Consultation statistique avec le logiciel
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Consultation statistique avec le logiciel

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Consultation statistique avec le logiciel Why Muto & Osawa (1987) plot is not good? J.R. Lobry 14 mars 2006 Professor Alexander N. Gorban asked me by e-mail on Sun, 23 Oct 2005 14:00:17 +0100 for the following legitimate clarification: About your third remark: ”As pointed by Sueoka (in 1988 IIRC) the Muto & Osawa representation is very bad be- cause the x-axis and y-axis variables are not independent...” From my point of view, here we meet one of the standard misunderstanding of the ”independency” notion. Because we touch this point third time, could you, please, give the definition of independency that you with Sueoka use here. In the standard sense all the variables we are talking about are not independent. I will try here to make this important point clear in a reproducible way. Table des matieres 1 Muto & Osawa (1987) plot 3 2 Sueoka's (1988) critics 3 3 Simulation 4 3.1 G+C content in coding sequences . . . . . . . . . . . . . . . . . . 4 3.2 G+C content in intergenic spaces . . . . . . . . . . . . . . . . . . 5 3.3 CDS versus intergenic spaces .

  • citation rate

  • science citation

  • consultation statistique avec le logiciel

  • coding sequences

  • professor alexander

  • cds versus intergenic spaces

  • sueoka

  • noboru sueoka wrote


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Consultation statistique avec le logiciel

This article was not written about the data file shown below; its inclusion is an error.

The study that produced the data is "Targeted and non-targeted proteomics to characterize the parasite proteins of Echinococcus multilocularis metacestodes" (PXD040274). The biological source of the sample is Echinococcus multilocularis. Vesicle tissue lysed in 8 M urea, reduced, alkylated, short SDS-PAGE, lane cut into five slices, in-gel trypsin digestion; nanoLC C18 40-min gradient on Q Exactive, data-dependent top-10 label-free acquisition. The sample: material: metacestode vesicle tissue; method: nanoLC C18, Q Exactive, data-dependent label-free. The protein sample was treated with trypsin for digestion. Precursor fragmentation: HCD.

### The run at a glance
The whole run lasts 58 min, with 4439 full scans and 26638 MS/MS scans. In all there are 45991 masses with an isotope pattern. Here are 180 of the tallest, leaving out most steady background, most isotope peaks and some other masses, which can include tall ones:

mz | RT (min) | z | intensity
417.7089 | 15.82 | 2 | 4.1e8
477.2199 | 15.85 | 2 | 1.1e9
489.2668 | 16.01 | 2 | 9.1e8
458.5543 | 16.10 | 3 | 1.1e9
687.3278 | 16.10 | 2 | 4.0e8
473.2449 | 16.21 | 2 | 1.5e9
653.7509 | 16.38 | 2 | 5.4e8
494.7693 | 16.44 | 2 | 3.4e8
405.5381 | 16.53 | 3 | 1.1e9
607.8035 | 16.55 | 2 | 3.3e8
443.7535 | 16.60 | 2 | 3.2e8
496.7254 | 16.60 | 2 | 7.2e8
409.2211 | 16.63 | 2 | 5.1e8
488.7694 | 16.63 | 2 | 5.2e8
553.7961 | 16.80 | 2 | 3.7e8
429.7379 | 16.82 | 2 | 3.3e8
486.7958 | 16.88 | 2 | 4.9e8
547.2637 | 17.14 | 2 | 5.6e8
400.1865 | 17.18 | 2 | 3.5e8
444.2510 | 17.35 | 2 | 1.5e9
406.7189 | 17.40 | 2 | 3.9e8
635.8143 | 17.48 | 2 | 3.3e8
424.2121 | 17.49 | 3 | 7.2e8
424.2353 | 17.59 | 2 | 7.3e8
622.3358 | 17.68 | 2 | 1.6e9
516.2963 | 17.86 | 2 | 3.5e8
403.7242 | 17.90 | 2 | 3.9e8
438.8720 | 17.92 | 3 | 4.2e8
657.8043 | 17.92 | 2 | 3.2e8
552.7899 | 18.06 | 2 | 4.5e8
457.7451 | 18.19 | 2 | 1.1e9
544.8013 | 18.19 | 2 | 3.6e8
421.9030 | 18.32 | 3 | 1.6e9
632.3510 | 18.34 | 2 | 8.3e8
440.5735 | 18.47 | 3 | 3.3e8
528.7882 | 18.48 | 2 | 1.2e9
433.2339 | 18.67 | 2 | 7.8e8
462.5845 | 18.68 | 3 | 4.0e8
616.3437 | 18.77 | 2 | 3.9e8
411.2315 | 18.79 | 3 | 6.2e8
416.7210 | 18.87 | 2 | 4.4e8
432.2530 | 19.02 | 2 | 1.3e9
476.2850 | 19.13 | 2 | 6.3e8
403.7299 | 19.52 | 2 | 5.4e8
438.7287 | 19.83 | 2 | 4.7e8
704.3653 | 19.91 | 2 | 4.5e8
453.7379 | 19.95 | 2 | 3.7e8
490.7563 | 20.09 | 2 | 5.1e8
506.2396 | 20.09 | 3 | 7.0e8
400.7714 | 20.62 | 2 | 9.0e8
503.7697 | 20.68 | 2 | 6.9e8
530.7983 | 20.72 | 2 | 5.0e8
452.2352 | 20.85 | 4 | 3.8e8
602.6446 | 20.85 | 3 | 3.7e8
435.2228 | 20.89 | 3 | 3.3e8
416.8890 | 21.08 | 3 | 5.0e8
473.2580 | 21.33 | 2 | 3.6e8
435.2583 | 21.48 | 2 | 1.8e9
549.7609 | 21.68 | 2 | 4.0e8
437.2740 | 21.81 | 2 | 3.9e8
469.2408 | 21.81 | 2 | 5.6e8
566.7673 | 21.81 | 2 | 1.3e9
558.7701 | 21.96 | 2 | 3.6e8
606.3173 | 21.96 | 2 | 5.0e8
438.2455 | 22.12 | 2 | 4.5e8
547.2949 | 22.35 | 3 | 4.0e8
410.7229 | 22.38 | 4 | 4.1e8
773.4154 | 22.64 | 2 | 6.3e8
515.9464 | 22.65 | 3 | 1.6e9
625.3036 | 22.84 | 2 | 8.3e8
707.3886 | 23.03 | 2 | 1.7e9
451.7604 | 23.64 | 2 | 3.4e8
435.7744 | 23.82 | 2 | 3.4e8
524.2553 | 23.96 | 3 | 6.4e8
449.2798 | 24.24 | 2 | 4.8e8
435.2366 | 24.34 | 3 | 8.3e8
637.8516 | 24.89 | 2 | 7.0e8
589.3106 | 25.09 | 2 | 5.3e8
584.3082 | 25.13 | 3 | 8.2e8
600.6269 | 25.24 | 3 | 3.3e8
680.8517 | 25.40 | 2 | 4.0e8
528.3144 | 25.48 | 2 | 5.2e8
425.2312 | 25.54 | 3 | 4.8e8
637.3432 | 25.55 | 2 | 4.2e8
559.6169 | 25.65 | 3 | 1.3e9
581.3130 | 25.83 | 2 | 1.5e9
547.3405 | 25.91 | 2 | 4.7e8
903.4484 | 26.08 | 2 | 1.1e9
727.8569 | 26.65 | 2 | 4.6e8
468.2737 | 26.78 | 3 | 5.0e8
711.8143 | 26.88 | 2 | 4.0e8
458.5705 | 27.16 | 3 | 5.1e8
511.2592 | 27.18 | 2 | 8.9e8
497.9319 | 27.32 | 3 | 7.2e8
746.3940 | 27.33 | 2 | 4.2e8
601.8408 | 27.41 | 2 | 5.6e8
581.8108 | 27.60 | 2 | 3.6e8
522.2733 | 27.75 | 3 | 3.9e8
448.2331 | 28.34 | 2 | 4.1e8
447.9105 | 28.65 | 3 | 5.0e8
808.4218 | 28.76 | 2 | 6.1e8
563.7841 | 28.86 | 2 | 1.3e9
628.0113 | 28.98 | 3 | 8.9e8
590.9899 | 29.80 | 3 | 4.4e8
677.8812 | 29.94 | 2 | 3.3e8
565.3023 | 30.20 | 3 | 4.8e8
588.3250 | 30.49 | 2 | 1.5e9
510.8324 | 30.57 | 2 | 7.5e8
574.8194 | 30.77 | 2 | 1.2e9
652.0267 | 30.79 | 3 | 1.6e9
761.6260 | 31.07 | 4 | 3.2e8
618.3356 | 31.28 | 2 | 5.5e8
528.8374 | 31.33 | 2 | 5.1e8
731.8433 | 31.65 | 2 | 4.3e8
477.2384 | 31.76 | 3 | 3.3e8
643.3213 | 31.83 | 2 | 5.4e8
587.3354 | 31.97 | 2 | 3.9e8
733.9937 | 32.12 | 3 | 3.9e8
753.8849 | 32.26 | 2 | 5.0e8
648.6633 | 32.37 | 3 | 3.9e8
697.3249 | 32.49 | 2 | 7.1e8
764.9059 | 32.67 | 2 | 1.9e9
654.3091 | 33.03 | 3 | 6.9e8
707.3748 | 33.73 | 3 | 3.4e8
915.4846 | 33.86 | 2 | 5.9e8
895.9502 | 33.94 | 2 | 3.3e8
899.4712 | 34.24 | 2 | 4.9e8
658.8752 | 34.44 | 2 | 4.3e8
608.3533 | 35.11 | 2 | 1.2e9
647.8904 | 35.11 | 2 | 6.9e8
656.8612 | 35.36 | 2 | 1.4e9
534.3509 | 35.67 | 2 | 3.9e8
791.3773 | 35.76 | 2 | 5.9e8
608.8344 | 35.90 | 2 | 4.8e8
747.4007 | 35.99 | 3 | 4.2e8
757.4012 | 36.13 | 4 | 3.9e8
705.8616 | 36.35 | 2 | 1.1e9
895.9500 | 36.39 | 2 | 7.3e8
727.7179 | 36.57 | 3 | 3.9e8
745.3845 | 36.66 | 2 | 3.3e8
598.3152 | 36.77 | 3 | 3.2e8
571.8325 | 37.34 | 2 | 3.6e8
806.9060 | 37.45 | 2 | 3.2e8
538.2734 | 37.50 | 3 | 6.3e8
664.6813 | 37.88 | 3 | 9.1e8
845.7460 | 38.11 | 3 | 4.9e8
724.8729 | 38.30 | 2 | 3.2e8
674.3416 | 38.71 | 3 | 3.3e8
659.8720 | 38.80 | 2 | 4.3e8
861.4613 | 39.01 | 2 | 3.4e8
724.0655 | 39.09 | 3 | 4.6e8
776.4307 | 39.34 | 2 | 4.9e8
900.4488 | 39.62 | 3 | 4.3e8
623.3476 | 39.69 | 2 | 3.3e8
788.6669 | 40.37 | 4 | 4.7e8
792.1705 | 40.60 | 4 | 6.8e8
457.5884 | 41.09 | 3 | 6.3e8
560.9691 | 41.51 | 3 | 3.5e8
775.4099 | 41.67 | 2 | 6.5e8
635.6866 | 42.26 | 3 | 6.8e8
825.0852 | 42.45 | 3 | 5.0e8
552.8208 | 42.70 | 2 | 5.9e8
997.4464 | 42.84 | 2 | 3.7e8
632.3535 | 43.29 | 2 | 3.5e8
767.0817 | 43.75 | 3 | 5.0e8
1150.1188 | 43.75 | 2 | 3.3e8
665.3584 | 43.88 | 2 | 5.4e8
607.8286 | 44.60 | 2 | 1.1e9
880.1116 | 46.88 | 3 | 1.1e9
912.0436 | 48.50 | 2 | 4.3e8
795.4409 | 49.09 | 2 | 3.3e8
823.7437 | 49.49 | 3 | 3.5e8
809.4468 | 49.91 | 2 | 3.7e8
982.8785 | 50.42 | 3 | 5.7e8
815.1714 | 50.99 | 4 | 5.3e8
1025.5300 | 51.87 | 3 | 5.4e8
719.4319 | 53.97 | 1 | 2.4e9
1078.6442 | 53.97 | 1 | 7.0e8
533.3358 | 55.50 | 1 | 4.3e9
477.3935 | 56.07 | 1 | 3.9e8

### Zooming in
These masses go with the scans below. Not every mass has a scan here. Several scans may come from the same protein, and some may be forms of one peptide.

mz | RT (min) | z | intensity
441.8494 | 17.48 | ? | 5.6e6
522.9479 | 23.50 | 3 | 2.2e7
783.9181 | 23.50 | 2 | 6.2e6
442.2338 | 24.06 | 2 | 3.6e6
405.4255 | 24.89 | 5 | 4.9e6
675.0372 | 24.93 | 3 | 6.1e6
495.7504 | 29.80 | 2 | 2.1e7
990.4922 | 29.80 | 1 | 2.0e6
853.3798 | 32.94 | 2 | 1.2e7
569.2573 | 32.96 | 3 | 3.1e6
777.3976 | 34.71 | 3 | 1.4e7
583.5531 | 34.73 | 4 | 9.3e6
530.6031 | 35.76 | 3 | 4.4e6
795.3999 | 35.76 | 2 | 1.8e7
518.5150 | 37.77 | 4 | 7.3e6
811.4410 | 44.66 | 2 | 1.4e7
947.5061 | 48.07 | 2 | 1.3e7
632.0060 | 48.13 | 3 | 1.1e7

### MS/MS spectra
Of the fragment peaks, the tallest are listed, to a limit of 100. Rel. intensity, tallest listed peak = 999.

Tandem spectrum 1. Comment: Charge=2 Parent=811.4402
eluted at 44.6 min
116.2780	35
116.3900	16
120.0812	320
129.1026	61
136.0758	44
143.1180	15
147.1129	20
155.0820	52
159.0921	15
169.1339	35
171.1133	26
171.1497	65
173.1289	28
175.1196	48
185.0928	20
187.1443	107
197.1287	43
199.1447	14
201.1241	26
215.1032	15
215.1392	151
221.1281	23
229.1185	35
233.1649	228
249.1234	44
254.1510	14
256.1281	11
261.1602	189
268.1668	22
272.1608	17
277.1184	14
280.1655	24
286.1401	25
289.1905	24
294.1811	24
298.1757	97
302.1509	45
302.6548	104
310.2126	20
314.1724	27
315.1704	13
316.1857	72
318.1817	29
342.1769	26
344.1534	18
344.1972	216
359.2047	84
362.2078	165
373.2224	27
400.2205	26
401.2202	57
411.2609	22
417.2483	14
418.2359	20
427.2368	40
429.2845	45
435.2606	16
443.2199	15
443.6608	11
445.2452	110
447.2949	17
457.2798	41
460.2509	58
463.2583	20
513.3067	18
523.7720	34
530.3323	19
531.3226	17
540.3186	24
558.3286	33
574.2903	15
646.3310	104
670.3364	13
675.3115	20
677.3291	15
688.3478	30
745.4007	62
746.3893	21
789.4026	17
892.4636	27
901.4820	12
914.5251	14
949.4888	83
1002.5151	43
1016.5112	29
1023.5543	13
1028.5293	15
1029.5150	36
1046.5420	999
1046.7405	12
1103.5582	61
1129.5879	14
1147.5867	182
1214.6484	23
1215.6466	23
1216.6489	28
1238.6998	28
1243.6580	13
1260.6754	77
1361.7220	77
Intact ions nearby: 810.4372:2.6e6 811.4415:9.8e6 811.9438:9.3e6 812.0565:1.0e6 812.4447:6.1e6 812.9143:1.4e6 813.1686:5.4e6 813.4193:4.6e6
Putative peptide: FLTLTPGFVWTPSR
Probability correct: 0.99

Why Muto & Osawa (1987) plot is not good?
J.R. Lobry
14 mars 2006
Professor Alexander N. Gorban asked me by e-mail on Sun, 23 Oct
2005 14:00:17 +0100 for the following legitimate clarification:
About your third remark: ”As pointed by Sueoka (in 1988
IIRC) the Muto & Osawa representation is very bad be-
causethex-axisandy-axisvariablesarenotindependent...”
From my point of view, here we meet one of the standard
misunderstanding of the ”independency”notion. Because
we touch this point third time, could you, please, give the
definition of independency that you with Sueoka use here.
Inthestandardsenseallthevariableswearetalkingabout
are not independent.
I will try here to make this important point clear in a reproducible
way.
Table des mati`eres
1 Muto & Osawa (1987) plot 3
2 Sueoka’s (1988) critics 3
3 Simulation 4
3.1 G+C content in coding sequences . . . . . . . . . . . . . . . . . . 4
3.2 G+C content in intergenic spaces . . . . . . . . . . . . . . . . . . 5
3.3 CDS versus intergenic spaces . . . . . . . . . . . . . . . . . . . . 5
3.4 Genome G+C content . . . . . . . . . . . . . . . . . . . . . . . . 6
4 The part/whole problem 9
5 Comments by Professor Noboru Sueoka 10
6 Comments by Professor Alexander N. Gorban 10
6.1 First attempt for a definition . . . . . . . . . . . . . . . . . . . . 11
6.2 Second attempt for a definition . . . . . . . . . . . . . . . . . . . 11
6.3 a priori information . . . . . . . . . . . . . . . . . . . . . . . . . 12
6.4 External argument for using G+C content . . . . . . . . . . . . . 13
7 Extra e-mail 16
1J.R. Lobry
References 18